The 7 step guide to adopting a dog

The 7 step guide to adopting a dog

Too many dogs are cast aside without a home. Adopting a dog can change its world … and yours too.

Australia may be a pet loving nation, but as the numbers show, not all pets are on the receiving end of the love. The RSPCA received 133,495 animals in 2014–2015: 45,000 of them were dogs.1 When itʼs time to get a pet, welcoming a dog that is alone and discarded into your home is a rewarding experience.

And itʼs easy! Hereʼs our 7 step guide to help you through the adoption process.

1. Find a breed that suits your lifestyle

Most of us view dogs as four-legged-fun-furry companions, however they are grouped into pure breed, cross breed and mixed breed.

The Australian National Kennel Council Ltd is the administrative body for pure bred canine issues in Australia. They divide breeds into seven categories: Toys, Terriers, Gundogs, Hounds, Working Dogs, Utility and Non-Sporting. Under each category on their website they list the breeds and provide detailed information on each including characteristics and temperament.

Itʼs not always the case although itʼs highly likely that when you adopt a rescue dog it will be a mixed breed. This can be wonderful because, while it is not guaranteed, mixed breed dogs can often have a moderate temperament and, thanks to genetic diversity, they may avoid some of the health problems pure bred dogs suffer from.2 However, if you are inclined towards a specific breed, there are a number of breed-specific shelters.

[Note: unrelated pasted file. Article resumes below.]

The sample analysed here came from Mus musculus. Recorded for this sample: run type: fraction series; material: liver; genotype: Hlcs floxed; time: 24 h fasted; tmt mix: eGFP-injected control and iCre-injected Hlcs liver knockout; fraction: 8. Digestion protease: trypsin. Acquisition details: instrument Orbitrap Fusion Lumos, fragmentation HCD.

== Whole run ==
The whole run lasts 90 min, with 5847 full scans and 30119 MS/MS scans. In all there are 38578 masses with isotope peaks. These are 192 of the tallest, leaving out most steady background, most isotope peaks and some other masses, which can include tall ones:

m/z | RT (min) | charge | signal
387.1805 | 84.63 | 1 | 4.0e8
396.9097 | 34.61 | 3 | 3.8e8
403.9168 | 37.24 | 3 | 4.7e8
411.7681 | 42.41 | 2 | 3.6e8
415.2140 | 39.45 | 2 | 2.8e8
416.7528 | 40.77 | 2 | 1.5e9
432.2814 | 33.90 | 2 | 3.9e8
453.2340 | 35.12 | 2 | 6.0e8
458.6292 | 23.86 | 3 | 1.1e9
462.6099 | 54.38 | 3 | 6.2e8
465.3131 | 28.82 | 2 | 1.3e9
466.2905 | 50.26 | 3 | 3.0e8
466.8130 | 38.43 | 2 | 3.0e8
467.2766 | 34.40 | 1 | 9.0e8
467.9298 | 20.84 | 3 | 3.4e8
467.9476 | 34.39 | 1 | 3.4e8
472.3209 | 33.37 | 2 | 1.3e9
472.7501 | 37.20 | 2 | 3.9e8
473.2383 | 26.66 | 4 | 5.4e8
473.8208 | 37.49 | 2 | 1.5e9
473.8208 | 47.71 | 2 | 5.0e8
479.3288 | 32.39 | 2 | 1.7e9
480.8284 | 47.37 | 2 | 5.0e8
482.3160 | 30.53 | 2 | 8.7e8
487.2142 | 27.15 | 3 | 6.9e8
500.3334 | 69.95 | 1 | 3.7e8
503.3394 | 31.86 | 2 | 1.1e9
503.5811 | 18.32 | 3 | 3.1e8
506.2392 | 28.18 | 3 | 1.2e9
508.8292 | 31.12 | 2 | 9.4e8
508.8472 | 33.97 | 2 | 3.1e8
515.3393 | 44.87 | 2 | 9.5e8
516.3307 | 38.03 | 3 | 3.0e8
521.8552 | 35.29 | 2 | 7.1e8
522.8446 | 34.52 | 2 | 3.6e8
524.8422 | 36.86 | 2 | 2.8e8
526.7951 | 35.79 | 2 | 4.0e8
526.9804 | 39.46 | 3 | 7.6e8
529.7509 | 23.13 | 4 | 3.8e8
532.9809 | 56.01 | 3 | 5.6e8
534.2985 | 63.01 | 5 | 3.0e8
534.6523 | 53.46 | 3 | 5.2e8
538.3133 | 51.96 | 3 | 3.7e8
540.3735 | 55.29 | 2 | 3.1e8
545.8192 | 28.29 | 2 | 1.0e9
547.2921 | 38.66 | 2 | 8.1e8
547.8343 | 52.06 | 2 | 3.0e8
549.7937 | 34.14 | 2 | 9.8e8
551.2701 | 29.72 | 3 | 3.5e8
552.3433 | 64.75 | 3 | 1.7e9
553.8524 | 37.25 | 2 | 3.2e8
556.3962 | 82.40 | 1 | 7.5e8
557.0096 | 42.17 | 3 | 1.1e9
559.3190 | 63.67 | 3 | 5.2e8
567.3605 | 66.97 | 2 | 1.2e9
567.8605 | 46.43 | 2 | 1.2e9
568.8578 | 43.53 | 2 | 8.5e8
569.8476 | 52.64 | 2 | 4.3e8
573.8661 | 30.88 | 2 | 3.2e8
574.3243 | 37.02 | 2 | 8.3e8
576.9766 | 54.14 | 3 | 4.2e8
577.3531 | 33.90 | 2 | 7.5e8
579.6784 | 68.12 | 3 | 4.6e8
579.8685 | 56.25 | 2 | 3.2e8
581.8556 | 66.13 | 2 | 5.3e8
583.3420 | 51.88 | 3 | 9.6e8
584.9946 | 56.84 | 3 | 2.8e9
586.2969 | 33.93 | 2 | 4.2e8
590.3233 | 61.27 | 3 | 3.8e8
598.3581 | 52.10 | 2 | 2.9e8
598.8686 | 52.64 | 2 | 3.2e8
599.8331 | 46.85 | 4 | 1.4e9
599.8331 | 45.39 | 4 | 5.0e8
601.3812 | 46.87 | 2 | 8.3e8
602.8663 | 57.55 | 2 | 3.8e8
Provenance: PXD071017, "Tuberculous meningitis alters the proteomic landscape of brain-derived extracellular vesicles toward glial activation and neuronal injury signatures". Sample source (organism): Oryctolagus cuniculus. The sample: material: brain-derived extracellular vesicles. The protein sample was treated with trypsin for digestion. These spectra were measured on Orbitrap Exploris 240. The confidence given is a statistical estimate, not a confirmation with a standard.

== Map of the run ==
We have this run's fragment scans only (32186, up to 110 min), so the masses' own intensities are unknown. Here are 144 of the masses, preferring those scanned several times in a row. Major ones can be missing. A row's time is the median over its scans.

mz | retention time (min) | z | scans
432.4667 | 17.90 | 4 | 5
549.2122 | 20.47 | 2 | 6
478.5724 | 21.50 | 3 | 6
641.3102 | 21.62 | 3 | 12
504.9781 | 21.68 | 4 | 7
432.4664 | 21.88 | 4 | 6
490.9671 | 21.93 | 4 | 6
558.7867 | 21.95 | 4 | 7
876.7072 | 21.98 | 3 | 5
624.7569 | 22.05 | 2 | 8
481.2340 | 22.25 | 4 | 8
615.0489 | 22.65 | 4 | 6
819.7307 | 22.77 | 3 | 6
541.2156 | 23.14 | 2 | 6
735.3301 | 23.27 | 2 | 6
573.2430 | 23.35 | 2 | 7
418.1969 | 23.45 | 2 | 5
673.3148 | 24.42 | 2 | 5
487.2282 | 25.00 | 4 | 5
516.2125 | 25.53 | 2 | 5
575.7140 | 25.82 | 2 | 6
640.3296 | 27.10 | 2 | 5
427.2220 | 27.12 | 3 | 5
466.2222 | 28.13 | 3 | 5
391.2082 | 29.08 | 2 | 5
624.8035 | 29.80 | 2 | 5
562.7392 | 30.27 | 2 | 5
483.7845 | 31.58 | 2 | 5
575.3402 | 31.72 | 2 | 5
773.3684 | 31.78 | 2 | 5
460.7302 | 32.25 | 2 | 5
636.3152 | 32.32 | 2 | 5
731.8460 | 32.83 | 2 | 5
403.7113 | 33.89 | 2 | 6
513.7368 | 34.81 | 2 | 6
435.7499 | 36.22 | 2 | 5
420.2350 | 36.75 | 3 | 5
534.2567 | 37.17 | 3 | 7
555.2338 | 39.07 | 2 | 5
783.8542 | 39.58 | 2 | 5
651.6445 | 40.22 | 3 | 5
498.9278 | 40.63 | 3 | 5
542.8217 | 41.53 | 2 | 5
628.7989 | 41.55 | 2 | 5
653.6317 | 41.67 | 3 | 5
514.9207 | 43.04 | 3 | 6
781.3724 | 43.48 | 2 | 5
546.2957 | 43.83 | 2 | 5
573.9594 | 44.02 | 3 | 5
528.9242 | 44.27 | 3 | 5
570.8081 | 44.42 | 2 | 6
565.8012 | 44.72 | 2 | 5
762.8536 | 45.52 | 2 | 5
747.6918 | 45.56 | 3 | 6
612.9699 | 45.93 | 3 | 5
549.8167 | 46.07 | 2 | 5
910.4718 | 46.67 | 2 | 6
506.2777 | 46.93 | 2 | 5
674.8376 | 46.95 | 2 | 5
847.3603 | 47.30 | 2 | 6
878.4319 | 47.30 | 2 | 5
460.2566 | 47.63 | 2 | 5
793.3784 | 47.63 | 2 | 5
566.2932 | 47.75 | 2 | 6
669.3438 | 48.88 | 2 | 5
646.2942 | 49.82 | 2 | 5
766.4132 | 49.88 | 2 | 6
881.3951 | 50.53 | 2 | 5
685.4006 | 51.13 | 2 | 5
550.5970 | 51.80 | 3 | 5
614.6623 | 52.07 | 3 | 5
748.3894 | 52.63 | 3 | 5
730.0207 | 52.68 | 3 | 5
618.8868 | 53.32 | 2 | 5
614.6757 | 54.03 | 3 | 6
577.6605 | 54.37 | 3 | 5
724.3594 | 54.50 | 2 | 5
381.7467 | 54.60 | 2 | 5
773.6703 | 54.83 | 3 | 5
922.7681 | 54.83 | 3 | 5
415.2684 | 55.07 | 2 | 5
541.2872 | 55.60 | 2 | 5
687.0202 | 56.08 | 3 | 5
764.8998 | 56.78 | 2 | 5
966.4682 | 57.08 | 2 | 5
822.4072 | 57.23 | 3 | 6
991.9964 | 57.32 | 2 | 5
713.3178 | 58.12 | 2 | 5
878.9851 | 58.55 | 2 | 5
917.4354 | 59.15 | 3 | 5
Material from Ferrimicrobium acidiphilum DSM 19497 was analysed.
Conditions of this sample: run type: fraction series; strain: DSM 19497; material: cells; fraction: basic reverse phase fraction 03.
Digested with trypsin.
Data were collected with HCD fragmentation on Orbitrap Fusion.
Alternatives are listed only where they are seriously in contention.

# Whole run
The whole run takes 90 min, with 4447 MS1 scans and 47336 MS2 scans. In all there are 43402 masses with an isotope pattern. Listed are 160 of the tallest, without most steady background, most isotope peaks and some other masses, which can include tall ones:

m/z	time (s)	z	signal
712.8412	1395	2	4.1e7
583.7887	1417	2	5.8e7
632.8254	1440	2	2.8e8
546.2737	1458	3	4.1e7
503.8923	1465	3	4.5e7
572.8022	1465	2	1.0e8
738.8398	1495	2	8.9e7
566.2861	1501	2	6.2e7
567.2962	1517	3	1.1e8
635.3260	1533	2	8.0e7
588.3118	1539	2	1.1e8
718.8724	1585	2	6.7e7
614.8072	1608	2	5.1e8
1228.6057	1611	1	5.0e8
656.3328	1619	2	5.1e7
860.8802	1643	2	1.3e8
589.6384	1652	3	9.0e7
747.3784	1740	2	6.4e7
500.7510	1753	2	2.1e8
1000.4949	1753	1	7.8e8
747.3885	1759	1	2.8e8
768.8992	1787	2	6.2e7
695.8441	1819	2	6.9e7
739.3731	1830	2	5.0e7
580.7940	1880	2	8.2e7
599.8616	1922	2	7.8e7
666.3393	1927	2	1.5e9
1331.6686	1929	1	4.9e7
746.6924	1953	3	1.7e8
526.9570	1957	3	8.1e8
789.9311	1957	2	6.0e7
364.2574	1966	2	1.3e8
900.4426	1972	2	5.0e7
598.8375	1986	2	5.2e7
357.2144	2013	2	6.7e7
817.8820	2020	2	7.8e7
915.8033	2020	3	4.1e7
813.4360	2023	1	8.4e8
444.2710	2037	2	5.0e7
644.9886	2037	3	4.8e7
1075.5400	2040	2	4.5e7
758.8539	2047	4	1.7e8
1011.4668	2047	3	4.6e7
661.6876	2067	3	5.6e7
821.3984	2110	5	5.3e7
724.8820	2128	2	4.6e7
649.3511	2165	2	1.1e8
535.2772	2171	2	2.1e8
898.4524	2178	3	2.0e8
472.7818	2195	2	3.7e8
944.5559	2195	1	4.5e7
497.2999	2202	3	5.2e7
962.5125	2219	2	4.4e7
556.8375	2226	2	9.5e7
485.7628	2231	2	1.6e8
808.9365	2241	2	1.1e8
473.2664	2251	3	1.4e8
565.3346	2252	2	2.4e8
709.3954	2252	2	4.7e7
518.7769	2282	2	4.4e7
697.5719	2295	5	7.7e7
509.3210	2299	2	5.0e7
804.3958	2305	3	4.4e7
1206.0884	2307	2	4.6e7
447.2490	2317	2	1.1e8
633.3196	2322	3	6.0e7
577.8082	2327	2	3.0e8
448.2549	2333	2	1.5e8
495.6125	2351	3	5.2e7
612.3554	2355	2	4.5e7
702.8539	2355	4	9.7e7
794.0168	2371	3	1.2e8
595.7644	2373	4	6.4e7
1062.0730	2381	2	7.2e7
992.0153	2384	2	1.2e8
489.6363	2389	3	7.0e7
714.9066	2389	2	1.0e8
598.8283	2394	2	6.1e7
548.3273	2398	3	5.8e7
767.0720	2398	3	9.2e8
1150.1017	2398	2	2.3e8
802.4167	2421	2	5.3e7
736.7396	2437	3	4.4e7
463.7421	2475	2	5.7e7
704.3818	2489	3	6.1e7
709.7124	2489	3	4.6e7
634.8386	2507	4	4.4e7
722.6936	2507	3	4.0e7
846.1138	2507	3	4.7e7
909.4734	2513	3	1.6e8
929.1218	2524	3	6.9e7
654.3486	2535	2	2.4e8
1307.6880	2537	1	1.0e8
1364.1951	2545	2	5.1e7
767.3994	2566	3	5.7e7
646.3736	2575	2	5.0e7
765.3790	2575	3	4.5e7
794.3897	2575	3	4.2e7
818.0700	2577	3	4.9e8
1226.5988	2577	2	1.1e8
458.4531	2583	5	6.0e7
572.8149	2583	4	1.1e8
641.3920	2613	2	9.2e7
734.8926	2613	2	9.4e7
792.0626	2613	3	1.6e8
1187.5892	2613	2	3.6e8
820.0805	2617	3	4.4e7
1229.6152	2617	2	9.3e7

Before you visit an animal shelter, do your research and find a few breeds that will suit your lifestyle and home. The Australian Kelpie for example, tends to be energetic and will require a lot of exercise and stimulation. They are a great fit for a farm or a home on acreage, but they are less likely to suit a young professional couple living in the city.

Another thing to consider is space. The popular cream, chocolate or black Labrador Retriever may make an ideal family dog but if you donʼt have a big yard for it to run around in, you will want to consider a smaller dog.

The RSCPA ʻFind a Friendʼ system can help you select a breed that’s suited to your lifestyle and home.

2. Get to know their history

Owning a dog is a big commitment, with some breeds known to live up to 15 years or more.3 Breed characteristics give general traits, however every dog is unique so itʼs important to learn about the individual personality of your potential new family member. Questions to ask include:

  • Under what circumstance did the dog join the shelter?
  • How long has the dog been in the shelter?
  • Whatʼs their medical history?
  • Does the dog have any behavioural issues or concerns?
  • What impact will the dog’s age have on their preferences and temperament?
  • How is the dog with strangers, kids, other dogs and animals?

3. Evaluate your finances

The RSPCA estimates that the first year of owning a dog will cost between $2,350 and $5,220 a year and $910 per year thereafter, although this can vary depending on several factors including breed and size of the dog.3